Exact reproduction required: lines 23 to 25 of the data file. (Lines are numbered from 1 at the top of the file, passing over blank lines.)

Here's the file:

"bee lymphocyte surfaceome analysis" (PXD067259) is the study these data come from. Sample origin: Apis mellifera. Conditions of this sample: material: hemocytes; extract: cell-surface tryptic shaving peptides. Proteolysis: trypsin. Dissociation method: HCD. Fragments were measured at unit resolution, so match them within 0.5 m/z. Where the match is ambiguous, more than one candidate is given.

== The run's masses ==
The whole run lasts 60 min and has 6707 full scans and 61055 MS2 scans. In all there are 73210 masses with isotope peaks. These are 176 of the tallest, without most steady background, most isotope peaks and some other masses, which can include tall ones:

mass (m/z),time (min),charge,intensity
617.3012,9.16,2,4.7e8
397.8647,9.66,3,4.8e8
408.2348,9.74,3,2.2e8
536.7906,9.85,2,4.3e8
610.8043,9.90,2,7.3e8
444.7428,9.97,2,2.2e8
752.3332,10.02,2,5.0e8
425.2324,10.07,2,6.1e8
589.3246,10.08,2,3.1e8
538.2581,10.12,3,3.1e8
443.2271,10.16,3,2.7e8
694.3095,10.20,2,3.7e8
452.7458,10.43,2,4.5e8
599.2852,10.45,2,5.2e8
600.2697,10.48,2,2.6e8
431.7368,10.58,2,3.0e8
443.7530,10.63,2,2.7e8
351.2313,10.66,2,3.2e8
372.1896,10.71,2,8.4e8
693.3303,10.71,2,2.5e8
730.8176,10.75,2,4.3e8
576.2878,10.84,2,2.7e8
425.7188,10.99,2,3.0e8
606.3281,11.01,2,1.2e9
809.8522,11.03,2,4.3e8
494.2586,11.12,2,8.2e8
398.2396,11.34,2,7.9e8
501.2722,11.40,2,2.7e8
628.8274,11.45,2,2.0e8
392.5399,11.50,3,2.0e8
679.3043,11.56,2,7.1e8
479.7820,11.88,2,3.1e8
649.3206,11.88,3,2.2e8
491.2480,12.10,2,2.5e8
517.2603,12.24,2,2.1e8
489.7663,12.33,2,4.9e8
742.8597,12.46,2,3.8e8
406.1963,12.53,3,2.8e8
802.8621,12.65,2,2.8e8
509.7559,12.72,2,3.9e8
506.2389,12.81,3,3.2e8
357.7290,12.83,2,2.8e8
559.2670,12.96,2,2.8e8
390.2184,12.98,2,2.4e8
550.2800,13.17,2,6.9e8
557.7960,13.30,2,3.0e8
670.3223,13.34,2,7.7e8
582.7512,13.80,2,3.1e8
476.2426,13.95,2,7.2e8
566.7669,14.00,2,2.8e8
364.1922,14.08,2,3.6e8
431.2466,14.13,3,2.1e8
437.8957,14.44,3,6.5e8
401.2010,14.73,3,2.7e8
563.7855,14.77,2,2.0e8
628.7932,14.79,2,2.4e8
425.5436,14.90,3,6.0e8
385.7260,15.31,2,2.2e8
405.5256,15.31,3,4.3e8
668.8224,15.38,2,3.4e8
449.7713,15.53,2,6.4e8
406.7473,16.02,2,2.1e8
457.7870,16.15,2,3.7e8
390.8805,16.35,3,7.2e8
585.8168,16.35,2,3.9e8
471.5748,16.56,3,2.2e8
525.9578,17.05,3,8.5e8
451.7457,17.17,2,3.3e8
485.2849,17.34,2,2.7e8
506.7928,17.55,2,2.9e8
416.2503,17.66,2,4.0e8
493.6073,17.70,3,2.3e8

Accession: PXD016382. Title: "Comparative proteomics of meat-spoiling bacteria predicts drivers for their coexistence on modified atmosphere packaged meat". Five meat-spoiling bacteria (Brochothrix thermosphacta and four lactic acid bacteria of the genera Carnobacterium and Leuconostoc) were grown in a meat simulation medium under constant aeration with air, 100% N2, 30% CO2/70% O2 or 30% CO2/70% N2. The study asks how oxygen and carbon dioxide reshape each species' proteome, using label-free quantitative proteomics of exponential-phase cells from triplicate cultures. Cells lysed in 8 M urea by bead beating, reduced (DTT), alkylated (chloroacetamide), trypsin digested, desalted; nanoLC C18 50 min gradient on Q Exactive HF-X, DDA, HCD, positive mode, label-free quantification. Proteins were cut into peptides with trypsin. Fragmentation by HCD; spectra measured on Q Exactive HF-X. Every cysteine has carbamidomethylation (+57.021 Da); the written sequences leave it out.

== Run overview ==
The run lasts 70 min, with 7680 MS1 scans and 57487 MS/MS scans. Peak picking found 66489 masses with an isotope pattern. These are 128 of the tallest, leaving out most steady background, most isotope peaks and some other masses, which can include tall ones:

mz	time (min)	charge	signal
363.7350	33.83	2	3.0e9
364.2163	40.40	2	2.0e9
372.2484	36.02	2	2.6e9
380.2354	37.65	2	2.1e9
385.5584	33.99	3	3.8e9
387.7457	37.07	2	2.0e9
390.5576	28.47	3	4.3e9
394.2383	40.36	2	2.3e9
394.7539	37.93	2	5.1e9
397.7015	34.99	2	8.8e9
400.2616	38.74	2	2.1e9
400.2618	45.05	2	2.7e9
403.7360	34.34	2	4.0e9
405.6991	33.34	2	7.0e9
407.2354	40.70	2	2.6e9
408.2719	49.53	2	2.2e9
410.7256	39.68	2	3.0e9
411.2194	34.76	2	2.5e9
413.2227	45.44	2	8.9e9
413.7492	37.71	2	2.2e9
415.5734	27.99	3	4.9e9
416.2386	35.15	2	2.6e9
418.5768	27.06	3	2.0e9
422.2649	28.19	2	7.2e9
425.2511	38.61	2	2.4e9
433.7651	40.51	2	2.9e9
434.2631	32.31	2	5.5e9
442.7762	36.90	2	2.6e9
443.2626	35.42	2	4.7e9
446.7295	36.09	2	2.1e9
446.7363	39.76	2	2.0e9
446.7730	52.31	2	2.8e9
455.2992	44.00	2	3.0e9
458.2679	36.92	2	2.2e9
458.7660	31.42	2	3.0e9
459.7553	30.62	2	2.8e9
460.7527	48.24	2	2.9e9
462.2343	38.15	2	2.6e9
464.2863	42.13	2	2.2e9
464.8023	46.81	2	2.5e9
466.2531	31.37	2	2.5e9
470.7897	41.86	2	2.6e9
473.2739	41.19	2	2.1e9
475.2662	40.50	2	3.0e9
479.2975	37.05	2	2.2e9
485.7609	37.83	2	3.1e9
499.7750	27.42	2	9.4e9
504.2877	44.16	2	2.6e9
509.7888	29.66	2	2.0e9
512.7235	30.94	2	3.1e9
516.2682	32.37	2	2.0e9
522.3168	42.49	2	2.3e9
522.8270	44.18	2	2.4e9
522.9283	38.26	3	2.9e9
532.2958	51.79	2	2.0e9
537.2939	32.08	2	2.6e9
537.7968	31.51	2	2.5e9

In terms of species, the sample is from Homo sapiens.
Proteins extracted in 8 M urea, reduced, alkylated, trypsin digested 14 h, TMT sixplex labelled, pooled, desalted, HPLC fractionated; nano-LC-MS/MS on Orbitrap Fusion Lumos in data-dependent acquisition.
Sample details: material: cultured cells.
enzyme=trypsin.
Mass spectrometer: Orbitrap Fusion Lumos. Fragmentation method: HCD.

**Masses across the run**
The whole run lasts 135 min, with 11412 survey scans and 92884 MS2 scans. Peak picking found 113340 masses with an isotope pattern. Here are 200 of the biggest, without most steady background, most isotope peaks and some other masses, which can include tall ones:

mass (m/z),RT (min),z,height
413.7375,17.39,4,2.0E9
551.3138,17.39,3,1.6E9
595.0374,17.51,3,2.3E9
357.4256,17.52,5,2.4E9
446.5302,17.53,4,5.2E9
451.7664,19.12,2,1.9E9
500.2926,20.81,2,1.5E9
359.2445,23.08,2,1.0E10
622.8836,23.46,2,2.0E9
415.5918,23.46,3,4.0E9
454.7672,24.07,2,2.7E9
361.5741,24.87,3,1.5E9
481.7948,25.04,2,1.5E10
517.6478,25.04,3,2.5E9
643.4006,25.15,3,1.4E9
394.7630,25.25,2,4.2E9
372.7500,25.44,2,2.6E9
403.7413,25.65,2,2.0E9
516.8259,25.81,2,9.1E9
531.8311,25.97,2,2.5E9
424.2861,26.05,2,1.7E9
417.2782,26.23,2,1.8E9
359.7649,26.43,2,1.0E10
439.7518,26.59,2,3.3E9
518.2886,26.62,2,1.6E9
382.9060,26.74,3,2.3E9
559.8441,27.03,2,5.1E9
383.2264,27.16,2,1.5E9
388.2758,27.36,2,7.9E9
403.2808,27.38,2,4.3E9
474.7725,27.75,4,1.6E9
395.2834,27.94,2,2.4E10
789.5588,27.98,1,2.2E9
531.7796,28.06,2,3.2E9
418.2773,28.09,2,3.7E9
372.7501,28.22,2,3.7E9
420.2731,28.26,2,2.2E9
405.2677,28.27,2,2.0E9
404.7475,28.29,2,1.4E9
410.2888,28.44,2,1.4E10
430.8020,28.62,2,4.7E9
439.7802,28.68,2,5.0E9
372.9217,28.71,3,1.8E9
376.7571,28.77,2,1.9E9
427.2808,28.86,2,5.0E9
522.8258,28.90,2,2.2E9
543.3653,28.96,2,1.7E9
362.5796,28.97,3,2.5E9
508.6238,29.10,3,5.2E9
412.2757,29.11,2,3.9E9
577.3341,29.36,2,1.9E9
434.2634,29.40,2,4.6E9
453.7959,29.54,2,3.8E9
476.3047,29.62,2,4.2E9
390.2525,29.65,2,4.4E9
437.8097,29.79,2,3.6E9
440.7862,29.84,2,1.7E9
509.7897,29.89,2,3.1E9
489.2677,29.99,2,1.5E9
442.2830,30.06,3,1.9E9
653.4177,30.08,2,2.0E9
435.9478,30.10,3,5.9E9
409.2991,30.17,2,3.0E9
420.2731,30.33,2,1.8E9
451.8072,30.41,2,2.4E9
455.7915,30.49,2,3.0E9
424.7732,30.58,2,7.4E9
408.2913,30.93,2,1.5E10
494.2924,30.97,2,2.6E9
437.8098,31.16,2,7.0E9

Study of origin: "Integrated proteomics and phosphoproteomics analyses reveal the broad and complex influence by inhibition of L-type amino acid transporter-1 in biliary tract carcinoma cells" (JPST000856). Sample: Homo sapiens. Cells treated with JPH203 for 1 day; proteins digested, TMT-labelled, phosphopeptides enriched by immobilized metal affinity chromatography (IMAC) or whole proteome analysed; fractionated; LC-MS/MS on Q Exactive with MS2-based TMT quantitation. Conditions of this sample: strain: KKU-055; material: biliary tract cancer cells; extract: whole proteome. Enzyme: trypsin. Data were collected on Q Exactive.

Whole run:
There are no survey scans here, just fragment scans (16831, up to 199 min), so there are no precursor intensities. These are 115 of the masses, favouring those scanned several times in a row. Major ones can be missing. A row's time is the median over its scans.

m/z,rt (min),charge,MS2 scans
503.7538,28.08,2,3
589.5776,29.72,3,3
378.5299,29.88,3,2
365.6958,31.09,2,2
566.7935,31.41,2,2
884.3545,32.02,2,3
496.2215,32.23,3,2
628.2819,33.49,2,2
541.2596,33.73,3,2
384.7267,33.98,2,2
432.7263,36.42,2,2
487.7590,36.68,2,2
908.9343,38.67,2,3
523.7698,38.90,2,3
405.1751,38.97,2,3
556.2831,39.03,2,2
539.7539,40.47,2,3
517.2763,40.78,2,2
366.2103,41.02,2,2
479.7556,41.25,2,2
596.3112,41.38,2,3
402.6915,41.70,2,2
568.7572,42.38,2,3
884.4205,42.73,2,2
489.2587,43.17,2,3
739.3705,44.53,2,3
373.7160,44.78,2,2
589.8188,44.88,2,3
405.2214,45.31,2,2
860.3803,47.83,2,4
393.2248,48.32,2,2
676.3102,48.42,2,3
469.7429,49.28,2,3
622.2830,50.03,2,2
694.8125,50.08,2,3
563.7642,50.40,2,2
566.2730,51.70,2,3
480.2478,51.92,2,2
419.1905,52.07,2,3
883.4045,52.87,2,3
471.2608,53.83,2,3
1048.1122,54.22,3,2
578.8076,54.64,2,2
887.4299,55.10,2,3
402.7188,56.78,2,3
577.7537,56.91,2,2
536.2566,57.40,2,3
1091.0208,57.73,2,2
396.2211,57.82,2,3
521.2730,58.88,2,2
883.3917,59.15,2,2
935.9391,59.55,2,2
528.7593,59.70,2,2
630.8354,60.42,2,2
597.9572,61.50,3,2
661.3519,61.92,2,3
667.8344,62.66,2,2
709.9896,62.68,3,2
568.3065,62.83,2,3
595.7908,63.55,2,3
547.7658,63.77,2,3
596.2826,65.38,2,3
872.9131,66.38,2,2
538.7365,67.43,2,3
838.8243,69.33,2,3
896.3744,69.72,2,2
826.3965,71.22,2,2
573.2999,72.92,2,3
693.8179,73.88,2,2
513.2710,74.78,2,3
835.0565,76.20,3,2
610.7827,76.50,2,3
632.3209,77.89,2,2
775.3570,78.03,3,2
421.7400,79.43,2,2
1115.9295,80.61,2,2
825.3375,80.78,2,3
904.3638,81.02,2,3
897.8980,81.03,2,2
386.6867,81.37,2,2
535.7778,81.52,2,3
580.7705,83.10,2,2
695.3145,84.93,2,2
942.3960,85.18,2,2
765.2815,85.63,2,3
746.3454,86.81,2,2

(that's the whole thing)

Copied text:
372.1896,10.71,2,8.4e8
693.3303,10.71,2,2.5e8
730.8176,10.75,2,4.3e8